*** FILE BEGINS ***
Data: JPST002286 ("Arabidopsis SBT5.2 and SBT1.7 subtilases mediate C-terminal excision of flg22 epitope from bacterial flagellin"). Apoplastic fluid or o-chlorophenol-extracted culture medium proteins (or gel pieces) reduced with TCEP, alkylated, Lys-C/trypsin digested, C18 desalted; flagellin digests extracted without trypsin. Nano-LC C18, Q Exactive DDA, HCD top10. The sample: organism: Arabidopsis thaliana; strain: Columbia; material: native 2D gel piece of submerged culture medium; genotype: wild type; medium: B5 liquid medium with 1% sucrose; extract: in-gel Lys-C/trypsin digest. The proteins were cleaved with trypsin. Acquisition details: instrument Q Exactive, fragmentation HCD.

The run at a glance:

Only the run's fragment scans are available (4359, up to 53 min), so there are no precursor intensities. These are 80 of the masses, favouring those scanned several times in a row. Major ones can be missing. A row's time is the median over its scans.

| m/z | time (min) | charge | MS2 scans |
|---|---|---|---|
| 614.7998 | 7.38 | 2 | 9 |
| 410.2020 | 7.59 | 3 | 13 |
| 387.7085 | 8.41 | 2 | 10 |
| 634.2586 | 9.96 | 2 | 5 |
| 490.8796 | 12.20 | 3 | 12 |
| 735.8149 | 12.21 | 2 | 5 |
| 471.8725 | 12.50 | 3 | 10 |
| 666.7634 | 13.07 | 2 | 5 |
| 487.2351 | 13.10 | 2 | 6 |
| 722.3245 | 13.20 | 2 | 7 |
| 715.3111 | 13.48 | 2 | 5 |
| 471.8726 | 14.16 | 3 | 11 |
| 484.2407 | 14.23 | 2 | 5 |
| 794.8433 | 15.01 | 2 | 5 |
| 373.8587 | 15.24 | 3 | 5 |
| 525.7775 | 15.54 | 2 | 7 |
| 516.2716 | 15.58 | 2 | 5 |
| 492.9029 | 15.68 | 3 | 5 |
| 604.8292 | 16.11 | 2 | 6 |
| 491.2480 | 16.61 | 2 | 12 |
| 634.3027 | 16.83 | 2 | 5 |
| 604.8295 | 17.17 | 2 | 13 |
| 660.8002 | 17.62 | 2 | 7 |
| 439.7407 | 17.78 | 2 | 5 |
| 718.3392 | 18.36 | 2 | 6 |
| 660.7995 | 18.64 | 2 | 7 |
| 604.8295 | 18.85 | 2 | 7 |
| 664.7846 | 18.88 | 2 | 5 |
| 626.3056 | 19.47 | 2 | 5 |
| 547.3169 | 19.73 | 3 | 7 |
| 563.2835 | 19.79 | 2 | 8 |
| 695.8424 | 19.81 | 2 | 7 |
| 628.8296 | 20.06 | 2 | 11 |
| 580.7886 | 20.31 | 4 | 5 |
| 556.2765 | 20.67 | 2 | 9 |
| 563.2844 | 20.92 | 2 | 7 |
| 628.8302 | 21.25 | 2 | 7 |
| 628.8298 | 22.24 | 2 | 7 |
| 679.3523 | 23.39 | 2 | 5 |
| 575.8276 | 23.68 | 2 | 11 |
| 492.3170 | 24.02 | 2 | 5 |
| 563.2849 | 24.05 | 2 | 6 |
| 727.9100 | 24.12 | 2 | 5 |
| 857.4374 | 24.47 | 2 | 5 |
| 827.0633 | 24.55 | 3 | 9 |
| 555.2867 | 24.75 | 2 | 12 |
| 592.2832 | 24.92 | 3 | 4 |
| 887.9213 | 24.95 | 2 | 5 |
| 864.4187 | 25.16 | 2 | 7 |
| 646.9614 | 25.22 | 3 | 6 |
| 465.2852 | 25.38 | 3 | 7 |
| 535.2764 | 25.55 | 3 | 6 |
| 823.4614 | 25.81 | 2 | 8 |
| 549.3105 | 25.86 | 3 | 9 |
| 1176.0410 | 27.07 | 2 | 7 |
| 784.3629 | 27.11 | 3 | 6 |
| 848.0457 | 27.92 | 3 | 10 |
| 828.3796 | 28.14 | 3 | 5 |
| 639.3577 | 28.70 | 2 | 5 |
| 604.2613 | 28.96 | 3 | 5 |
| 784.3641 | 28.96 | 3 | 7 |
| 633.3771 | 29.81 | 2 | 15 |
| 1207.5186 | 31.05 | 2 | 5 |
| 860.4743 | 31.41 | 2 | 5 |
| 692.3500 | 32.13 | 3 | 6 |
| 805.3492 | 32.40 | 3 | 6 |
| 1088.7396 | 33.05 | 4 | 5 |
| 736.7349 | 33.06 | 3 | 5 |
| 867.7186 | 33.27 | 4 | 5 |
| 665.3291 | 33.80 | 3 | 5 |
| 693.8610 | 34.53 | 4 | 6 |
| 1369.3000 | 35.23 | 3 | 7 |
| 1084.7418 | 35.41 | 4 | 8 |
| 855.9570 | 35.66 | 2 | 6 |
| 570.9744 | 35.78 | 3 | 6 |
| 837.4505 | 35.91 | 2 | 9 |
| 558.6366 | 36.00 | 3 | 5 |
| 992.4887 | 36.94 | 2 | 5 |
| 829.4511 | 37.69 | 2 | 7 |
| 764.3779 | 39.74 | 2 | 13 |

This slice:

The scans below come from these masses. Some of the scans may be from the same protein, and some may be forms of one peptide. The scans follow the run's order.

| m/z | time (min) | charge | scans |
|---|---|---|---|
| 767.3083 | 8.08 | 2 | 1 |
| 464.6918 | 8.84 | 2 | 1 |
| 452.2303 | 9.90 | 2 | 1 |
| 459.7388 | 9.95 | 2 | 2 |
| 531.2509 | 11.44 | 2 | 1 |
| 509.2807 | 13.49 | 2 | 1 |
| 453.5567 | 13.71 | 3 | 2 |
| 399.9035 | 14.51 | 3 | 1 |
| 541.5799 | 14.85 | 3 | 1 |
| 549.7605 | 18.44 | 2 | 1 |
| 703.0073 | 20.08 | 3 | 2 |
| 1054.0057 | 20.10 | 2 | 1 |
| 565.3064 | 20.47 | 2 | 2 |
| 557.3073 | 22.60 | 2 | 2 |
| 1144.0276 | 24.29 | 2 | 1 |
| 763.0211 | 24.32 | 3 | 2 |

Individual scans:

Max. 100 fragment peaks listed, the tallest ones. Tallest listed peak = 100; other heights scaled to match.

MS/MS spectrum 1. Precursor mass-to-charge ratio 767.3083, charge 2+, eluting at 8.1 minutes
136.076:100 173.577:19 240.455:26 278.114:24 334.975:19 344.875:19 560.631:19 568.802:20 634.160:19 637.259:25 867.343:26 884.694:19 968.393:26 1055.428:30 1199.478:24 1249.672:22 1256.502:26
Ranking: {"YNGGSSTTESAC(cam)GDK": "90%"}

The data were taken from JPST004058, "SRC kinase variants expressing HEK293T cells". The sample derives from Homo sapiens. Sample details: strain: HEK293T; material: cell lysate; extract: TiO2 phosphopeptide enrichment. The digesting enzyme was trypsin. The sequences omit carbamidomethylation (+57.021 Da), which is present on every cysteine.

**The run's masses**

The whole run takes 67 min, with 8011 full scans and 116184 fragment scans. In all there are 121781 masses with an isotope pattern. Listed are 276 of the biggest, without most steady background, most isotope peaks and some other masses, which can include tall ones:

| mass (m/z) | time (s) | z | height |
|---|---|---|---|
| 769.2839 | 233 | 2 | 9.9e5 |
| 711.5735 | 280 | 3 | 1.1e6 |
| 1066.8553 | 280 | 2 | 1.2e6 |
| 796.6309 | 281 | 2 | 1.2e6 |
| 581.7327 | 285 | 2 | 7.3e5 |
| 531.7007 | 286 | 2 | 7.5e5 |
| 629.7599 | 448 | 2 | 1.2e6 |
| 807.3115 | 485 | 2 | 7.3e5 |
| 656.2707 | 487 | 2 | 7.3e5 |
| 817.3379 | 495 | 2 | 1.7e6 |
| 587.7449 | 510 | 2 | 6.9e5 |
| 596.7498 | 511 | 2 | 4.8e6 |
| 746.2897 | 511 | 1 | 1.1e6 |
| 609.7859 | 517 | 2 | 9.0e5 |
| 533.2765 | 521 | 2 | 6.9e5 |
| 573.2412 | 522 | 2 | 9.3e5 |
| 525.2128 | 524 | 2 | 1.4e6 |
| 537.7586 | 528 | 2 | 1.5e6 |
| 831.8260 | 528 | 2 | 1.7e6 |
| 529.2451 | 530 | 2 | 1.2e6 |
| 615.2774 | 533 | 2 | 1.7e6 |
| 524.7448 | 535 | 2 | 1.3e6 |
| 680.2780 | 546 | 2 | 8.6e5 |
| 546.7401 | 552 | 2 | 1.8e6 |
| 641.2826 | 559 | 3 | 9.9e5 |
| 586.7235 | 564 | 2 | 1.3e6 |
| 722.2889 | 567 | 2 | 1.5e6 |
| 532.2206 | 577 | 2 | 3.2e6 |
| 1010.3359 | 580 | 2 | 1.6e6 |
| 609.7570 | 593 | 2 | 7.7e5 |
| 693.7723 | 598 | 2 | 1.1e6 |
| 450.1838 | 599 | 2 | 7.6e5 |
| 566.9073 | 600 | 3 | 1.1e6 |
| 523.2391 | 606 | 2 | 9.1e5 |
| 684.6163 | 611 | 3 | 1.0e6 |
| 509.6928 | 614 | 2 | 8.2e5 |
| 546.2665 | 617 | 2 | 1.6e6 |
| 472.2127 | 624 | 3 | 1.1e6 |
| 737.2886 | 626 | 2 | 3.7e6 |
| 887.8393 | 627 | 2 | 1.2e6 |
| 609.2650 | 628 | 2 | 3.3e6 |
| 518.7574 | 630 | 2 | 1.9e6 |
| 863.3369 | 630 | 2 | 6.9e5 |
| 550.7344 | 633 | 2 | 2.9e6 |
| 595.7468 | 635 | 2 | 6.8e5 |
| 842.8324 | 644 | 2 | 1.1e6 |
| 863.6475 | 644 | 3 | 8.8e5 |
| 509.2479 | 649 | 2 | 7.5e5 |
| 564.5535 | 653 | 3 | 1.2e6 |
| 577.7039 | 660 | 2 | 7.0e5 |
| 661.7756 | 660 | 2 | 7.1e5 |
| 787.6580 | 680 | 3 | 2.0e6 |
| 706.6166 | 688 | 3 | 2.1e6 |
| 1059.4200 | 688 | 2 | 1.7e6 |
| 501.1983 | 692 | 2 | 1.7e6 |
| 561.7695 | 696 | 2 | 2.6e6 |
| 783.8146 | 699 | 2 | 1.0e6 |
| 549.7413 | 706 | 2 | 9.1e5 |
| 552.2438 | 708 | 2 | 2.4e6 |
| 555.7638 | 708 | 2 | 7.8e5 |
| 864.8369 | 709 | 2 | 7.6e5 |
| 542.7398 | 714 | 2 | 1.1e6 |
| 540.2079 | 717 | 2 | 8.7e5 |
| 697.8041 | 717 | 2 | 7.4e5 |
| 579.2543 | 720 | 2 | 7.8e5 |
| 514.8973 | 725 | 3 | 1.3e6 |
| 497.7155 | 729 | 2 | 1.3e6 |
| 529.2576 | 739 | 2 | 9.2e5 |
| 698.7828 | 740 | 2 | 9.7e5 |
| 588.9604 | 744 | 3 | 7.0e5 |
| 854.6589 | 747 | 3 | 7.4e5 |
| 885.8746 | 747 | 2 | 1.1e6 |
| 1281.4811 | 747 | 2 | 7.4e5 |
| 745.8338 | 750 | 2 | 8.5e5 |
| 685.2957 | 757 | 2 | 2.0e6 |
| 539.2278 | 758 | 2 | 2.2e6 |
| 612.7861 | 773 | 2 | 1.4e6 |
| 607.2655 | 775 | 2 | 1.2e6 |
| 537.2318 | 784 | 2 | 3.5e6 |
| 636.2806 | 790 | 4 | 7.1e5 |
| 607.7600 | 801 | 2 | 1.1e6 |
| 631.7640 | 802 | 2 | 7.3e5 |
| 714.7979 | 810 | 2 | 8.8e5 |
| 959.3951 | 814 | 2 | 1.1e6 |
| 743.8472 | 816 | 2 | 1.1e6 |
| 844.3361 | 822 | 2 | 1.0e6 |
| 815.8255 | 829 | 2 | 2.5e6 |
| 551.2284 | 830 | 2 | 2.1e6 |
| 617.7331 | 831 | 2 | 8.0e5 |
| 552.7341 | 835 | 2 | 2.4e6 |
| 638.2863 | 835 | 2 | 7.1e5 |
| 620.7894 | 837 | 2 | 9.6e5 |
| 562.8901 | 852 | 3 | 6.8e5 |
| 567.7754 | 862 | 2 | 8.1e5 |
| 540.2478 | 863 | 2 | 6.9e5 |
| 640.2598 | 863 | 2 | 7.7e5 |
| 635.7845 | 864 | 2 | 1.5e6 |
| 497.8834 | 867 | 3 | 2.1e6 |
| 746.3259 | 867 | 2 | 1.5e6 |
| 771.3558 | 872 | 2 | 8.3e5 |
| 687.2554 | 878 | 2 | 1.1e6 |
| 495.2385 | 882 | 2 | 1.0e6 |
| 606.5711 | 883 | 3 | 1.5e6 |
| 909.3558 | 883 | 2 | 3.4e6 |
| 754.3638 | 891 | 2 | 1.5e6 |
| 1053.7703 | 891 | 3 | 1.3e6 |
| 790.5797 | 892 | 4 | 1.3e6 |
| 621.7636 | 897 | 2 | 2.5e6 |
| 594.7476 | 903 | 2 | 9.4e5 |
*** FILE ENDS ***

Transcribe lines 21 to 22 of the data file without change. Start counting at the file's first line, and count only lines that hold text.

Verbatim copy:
| 525.7775 | 15.54 | 2 | 7 |
| 516.2716 | 15.58 | 2 | 5 |